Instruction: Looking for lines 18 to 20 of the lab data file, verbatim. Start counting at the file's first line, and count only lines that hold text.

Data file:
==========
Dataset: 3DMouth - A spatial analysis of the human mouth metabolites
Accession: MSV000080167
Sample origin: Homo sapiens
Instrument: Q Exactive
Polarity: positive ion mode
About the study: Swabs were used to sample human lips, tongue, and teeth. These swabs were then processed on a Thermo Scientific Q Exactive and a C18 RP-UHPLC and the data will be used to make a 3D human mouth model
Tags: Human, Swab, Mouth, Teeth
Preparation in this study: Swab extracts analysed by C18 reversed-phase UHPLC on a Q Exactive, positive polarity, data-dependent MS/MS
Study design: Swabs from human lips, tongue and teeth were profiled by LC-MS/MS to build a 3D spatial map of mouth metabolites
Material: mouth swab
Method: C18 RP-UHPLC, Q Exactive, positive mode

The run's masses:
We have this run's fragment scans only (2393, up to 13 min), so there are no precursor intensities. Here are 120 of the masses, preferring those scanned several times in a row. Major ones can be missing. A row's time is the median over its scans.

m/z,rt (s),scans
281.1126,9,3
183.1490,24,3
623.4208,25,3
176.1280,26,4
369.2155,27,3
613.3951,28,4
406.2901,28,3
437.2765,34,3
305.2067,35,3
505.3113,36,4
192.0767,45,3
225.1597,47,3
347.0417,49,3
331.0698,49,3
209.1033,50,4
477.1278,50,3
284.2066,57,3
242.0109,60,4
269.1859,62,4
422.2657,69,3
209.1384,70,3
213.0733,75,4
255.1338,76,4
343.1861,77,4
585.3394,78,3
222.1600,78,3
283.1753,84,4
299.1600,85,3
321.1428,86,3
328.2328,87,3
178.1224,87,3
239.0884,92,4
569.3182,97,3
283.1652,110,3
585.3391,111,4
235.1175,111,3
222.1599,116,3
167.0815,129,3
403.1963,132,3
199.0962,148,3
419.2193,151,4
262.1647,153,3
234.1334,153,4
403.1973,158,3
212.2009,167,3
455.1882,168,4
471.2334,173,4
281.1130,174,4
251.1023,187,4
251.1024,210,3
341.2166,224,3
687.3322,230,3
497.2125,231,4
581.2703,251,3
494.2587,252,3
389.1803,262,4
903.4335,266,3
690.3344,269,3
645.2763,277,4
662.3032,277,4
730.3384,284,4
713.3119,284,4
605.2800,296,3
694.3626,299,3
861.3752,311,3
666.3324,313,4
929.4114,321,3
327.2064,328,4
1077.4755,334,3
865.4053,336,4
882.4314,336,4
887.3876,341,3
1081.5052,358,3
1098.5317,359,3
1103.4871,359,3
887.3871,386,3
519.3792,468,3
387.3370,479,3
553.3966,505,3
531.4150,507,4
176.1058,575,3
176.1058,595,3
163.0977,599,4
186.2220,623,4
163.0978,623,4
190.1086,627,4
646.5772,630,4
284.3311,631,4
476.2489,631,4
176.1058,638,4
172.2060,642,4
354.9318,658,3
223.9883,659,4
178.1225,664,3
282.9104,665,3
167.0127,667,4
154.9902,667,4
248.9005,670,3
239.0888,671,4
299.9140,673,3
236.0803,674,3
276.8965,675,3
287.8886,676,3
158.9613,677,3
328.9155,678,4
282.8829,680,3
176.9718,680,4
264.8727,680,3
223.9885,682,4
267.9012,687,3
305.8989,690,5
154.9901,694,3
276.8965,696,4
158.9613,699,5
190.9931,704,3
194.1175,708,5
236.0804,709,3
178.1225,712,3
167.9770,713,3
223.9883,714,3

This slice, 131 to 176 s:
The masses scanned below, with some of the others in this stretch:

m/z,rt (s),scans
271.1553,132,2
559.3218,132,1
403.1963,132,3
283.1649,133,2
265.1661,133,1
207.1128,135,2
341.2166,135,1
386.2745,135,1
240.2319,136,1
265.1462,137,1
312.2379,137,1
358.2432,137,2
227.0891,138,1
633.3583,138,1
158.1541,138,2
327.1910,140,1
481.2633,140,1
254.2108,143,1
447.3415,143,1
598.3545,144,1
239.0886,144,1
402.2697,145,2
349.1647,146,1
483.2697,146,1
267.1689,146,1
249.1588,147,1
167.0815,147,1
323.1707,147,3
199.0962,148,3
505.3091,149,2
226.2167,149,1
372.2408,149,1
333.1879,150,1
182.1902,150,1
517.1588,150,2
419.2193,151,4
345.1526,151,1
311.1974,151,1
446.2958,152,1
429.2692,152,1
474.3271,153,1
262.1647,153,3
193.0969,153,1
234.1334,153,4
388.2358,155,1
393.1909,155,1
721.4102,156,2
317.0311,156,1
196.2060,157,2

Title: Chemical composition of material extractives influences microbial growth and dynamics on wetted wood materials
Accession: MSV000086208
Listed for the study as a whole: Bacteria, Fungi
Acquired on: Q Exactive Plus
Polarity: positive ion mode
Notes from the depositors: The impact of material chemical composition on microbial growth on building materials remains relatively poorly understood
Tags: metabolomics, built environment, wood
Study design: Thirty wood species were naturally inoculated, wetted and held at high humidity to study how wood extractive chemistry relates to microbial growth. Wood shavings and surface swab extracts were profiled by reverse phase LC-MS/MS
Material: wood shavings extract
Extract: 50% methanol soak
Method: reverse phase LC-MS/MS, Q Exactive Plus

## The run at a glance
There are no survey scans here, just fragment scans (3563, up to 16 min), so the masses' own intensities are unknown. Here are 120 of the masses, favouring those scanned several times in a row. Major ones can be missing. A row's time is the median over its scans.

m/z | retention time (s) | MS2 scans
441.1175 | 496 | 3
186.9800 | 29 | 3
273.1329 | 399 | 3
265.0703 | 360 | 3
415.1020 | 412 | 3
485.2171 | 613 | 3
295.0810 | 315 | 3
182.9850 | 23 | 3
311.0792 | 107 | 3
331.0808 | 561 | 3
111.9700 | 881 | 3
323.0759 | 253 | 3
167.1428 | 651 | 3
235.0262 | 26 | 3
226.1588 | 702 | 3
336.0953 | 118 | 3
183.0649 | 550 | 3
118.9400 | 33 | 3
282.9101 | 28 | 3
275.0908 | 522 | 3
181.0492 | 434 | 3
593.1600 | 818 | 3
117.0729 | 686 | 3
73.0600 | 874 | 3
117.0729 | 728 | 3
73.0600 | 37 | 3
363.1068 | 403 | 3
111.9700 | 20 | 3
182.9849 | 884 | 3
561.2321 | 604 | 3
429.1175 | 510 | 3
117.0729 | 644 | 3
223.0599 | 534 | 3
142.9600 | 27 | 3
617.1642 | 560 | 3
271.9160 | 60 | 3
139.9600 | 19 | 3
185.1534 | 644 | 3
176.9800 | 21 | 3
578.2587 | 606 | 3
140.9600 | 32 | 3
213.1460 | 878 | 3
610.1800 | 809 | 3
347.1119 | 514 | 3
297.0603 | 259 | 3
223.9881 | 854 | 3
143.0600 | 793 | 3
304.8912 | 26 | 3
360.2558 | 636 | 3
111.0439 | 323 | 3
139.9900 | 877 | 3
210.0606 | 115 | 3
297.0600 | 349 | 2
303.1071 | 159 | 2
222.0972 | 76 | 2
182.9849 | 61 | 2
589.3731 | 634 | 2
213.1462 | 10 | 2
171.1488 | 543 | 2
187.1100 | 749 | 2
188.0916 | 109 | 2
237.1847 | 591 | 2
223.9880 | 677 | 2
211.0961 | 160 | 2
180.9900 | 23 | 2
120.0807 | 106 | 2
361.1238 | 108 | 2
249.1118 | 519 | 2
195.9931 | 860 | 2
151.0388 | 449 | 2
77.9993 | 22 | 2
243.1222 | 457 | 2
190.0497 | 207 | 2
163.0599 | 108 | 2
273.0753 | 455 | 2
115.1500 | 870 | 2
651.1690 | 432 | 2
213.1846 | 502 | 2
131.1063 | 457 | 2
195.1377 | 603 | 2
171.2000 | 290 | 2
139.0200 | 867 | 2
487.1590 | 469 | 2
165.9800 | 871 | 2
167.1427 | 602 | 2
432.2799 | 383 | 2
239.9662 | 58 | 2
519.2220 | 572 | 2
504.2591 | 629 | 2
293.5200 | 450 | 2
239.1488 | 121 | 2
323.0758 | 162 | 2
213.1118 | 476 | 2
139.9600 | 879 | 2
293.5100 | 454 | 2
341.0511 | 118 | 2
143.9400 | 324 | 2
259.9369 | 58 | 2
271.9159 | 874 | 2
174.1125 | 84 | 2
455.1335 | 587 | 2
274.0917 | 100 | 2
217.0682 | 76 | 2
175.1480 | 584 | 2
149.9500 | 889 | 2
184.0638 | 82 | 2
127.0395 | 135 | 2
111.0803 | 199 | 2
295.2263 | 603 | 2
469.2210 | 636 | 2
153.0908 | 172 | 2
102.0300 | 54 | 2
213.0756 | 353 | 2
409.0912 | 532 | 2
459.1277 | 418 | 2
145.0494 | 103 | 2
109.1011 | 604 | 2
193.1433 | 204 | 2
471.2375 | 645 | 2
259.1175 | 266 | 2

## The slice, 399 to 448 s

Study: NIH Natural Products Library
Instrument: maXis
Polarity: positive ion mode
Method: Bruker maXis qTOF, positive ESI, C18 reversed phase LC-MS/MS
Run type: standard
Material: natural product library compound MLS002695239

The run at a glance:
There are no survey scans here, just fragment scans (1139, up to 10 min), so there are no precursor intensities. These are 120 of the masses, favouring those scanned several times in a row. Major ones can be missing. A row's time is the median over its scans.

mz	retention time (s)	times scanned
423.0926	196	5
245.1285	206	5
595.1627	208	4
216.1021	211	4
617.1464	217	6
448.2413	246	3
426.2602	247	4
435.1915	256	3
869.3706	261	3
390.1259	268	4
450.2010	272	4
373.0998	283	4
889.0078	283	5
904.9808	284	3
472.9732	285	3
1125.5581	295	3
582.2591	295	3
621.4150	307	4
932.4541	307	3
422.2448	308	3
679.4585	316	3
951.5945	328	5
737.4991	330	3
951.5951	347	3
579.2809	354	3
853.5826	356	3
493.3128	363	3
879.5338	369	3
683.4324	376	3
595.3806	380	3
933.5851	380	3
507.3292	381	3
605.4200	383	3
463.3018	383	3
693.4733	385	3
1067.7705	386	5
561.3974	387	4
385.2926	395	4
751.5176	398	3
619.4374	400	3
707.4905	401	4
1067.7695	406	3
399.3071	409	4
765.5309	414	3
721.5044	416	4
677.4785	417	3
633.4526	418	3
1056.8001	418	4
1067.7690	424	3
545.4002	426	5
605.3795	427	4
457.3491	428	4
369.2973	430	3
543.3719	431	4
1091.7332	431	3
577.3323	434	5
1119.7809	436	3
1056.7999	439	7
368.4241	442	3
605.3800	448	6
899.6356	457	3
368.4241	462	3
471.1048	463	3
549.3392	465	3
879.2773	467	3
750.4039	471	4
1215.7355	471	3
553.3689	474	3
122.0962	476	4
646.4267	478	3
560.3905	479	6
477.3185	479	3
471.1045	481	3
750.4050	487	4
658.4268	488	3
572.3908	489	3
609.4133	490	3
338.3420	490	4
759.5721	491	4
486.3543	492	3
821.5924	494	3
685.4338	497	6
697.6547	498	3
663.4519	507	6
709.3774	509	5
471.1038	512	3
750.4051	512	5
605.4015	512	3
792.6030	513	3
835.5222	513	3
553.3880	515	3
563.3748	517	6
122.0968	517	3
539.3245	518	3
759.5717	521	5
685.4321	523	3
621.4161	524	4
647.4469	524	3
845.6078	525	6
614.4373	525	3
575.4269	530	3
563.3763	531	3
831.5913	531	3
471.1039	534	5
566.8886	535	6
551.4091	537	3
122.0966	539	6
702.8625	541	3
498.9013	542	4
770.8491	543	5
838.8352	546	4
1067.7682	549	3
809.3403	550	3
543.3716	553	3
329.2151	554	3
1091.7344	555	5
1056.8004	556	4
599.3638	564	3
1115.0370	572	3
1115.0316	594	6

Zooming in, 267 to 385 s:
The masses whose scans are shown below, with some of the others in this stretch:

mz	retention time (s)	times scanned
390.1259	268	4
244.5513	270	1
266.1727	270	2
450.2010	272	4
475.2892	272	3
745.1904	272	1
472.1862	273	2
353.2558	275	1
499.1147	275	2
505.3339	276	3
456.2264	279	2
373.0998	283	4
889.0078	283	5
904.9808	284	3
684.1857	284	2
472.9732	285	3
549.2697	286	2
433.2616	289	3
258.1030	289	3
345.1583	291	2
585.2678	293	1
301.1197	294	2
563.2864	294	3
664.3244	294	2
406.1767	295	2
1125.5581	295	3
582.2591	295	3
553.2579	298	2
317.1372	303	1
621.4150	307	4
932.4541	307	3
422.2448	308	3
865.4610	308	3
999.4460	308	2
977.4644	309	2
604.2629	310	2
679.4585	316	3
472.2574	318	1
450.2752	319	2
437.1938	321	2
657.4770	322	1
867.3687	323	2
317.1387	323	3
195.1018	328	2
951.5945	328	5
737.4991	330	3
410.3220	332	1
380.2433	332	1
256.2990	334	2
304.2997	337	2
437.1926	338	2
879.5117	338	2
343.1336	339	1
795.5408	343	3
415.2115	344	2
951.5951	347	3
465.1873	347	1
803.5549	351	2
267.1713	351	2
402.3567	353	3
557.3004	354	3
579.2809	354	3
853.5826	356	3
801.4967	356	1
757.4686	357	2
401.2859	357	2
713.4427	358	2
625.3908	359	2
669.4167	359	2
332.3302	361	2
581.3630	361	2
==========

176.1280,26,4
369.2155,27,3
613.3951,28,4